An Essay on the Art of Ingeniously Tormenting

From Wikipedia, the free encyclopedia
Jump to: navigation, search
Title page

An Essay on the Art of Ingeniously Tormenting was a conduct book written by Jane Collier and published in 1753. The Essay was Collier's first work, and operates as a satirical advice book on how to nag. It was modelled after Jonathan Swift's satirical essays, and is intended to "teach" a reader the various methods for "teasing and mortifying" one's acquaintances. It is divided into two sections that are organised for "advice" to specific groups, and it is followed by "General Rules" for all people to follow.

Although the work was written by Jane Collier, there are speculations as to who may have helped contribute to the content and style of the work, ranging from friends to fellow writers such as Sarah Fielding, Samuel Richardson and James Harris. There was only one edition printed during Collier's life, but there were many subsequent revisions and republications of the work.


In 1748, Collier was living with her brother Arthur in London. The conditions were not suitable, and she became the governess for Samuel Richardson's daughter, Patty, by 1750.[1] Richardson was impressed by her understanding of Latin and Greek along with her ability to perform her domestic duties.[1] During this time, Collier was living with Sarah Fielding, and Richardson would spend time discussing writing with them.[2]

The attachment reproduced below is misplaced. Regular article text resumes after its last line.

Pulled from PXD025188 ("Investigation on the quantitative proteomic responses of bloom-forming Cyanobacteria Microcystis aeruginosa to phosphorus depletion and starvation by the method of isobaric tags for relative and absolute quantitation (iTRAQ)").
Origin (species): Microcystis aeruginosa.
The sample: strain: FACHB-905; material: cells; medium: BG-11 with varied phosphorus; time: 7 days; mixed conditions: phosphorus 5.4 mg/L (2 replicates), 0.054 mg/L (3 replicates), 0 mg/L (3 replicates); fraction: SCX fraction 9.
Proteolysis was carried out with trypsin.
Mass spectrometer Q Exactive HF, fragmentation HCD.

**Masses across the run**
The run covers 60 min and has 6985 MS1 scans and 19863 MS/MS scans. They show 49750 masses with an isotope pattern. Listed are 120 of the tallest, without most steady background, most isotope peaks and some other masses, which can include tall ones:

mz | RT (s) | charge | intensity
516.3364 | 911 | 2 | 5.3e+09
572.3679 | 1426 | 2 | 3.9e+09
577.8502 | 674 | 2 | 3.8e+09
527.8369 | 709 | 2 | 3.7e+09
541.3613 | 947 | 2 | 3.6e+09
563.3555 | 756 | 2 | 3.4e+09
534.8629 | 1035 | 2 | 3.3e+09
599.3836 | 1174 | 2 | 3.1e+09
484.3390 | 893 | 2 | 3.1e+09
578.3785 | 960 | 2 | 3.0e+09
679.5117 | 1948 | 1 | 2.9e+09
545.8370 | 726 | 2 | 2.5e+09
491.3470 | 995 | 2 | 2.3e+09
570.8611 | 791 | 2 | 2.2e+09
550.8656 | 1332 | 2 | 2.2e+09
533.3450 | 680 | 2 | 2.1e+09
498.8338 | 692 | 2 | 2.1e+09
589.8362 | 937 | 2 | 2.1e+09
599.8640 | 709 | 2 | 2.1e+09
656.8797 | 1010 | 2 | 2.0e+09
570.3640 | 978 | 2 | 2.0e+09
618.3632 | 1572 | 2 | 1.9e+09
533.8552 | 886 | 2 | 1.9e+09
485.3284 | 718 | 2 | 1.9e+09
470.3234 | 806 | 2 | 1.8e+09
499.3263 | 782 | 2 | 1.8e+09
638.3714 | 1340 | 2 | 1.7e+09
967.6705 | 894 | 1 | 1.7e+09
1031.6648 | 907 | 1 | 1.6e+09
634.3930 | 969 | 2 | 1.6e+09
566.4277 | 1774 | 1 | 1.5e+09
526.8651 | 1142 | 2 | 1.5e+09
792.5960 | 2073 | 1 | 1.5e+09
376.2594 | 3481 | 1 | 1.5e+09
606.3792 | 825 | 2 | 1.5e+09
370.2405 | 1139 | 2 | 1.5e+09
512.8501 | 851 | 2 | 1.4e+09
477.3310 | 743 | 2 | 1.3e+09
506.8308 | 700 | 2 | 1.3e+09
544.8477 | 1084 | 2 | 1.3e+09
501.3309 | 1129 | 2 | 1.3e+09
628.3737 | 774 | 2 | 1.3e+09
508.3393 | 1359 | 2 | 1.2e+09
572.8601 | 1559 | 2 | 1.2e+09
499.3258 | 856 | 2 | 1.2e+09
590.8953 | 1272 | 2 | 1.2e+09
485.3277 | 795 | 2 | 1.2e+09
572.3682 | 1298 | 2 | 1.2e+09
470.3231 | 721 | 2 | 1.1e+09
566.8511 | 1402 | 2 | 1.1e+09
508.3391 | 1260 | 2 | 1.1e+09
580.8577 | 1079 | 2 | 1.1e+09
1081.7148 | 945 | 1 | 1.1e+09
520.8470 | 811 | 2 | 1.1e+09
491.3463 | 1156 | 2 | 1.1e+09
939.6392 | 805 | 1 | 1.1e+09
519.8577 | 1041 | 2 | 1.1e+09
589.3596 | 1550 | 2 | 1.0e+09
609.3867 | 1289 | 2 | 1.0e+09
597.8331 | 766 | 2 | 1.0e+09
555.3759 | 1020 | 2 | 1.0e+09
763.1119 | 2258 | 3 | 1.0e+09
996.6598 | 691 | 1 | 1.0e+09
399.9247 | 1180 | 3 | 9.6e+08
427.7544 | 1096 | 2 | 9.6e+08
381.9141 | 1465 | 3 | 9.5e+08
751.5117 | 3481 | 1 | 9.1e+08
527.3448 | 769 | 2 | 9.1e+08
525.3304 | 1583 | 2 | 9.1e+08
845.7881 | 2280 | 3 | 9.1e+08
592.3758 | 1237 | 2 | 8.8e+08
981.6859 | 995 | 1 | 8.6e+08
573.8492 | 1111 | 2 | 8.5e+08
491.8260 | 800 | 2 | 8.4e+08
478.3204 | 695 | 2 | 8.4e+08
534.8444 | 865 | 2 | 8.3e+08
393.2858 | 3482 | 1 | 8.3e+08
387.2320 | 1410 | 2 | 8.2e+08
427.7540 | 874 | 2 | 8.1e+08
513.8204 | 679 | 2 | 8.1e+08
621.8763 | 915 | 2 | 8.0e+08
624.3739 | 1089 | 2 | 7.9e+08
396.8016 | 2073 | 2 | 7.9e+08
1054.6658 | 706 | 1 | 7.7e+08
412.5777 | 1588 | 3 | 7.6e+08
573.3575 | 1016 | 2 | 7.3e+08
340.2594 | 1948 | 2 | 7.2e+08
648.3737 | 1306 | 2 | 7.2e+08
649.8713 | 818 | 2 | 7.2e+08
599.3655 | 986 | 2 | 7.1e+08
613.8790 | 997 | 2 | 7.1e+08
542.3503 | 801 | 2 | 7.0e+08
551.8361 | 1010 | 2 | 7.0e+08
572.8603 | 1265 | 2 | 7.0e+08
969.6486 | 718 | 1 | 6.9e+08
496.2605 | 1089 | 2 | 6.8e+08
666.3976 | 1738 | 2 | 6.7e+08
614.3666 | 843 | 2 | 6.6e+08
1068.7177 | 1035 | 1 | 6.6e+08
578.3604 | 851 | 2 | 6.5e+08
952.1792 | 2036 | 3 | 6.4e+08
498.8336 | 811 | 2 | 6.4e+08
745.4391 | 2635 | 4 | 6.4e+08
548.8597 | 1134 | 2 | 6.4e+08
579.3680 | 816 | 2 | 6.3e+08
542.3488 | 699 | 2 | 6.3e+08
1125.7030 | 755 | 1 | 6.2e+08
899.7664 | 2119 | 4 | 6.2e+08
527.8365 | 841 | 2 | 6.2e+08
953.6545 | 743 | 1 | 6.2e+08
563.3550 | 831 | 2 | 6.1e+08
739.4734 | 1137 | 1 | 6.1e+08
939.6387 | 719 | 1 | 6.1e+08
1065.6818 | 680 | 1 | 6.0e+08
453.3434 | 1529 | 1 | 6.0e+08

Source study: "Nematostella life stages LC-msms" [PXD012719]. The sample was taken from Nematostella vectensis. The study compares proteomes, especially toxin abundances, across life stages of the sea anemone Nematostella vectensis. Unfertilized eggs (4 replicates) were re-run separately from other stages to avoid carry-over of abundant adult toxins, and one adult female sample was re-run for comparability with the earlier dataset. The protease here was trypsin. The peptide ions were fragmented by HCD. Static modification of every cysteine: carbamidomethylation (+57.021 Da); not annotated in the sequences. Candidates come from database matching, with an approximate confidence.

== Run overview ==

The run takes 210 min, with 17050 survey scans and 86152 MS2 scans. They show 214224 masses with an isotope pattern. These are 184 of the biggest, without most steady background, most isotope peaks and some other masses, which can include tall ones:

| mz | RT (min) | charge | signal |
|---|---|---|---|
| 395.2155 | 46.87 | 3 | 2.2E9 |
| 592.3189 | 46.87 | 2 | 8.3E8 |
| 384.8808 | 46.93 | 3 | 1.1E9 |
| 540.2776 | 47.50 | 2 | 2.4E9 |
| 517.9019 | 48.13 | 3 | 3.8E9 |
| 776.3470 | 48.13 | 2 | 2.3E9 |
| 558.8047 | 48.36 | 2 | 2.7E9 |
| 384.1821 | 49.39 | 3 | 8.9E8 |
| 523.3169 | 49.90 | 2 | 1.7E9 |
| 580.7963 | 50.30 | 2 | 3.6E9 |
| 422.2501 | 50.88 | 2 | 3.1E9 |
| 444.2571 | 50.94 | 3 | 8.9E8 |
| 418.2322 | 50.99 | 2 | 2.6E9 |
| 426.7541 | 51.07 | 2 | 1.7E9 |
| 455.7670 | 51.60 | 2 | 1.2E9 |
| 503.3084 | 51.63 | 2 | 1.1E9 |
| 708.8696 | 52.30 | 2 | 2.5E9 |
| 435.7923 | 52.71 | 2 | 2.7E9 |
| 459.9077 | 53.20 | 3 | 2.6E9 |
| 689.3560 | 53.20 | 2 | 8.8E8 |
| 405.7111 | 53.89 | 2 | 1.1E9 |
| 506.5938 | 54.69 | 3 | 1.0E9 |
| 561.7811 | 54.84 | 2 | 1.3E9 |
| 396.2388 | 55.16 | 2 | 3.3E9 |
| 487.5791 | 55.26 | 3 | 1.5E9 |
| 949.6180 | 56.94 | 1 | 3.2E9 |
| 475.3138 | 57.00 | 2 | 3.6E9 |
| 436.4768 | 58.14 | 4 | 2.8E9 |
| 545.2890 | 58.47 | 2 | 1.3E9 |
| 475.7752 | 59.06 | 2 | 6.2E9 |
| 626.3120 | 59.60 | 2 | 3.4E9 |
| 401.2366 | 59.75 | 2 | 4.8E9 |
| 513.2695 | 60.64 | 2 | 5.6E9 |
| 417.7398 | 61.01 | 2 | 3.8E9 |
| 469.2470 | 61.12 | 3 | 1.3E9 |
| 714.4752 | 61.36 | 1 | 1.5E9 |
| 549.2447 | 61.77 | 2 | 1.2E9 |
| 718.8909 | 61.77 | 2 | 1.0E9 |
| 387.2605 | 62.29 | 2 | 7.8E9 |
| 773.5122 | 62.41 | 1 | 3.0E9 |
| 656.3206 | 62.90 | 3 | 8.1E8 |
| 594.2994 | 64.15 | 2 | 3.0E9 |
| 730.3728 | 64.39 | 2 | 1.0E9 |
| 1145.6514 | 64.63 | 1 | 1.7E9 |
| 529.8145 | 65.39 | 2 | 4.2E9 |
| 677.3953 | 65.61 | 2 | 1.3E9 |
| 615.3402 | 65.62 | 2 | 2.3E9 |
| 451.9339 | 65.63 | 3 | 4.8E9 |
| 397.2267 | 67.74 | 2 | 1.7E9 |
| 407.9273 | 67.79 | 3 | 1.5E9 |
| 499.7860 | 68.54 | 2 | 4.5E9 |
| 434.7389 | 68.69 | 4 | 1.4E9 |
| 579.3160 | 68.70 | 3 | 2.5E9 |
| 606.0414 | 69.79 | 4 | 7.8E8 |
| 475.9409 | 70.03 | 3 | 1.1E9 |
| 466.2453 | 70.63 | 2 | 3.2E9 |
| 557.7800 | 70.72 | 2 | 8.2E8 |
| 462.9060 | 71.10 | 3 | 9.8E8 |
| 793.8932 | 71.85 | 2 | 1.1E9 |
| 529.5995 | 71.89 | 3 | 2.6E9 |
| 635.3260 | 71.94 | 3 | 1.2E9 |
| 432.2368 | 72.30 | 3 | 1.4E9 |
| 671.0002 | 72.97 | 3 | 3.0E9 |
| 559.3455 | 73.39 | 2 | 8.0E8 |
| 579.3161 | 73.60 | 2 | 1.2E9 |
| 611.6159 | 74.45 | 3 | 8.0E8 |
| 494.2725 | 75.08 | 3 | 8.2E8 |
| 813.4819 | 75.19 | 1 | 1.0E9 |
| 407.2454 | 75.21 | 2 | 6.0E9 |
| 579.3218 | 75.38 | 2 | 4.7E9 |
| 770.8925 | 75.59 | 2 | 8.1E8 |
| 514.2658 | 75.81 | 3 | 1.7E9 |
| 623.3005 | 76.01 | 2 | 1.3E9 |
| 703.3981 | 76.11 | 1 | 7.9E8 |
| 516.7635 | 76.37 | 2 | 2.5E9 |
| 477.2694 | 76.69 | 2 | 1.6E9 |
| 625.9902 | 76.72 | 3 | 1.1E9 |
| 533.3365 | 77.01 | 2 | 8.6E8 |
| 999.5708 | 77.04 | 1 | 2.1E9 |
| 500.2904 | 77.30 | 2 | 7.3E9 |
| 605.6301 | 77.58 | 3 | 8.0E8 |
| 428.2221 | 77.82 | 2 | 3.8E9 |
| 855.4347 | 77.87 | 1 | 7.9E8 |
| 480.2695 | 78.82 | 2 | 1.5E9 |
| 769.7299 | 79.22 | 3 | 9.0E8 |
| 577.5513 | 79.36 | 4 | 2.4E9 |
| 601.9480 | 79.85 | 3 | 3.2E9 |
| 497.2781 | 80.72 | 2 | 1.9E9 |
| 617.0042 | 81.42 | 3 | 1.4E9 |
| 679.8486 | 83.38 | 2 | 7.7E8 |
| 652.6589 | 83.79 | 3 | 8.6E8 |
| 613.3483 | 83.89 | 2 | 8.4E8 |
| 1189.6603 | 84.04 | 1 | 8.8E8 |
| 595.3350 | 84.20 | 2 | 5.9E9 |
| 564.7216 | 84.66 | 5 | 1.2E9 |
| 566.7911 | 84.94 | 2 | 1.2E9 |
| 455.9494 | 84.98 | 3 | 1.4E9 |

It was under Richardson's employment that she wrote An Essay on the Art of Ingeniously Tormenting.[1] It has been suggested that Richardson helped Collier write the work, but Richardson's lack of satirical skill has dispelled such ideas.[3] Instead, it was probably James Harris and Fielding who helped craft the satire, and all three probably helped to edit the work.[4] However, most of Collier's help came from Fielding, who was a close friend and shared many of her earlier works with Collier.[3]

The first edition was printed by Richardson for Andrew Millar in 1753.[5] A second edition of the Essay was published by Millar in 1757, two years after Collier's death, but with revisions made by her shortly after its first printing.[5] Subsequently editions and revisions were published in 1795, 1804, 1805, 1806, 1808, 1809 and 1811.[5]

An Essay[edit]

Frontispiece: "The Cat doth play,/ And after slay." – Childs Guide

The Essay is modelled on Jonathan Swift's satire Instructions to Servants (1746), and even mentions Swift directly,[6] but Collier reverses the roles in Swift's satire and instead writes from a servant's perspective in the first book.[3] All of her suggestions are to aid in the process of "teasing and mortifying".[7]

She begins her work with an actual "Essay on the Art of Tormenting" that serves as an introduction, before dividing the book into two parts. In this introduction, the narrator claims:

"One strong objection, I know, will be made against my whole design, by people of weak consciences; which is, that every rule I shall lay down will be exactly opposite to the doctrine of Christianity. Greatly, indeed, in a Christian country, should I fear the forces of such an objection, could I perceive, that any one vice was refrained from on that account only. Both theft and murder are forbidden by God himself: yet can anyone say, that our lives and properties would be in the least secure, were it not for the penal laws of our country?"[8]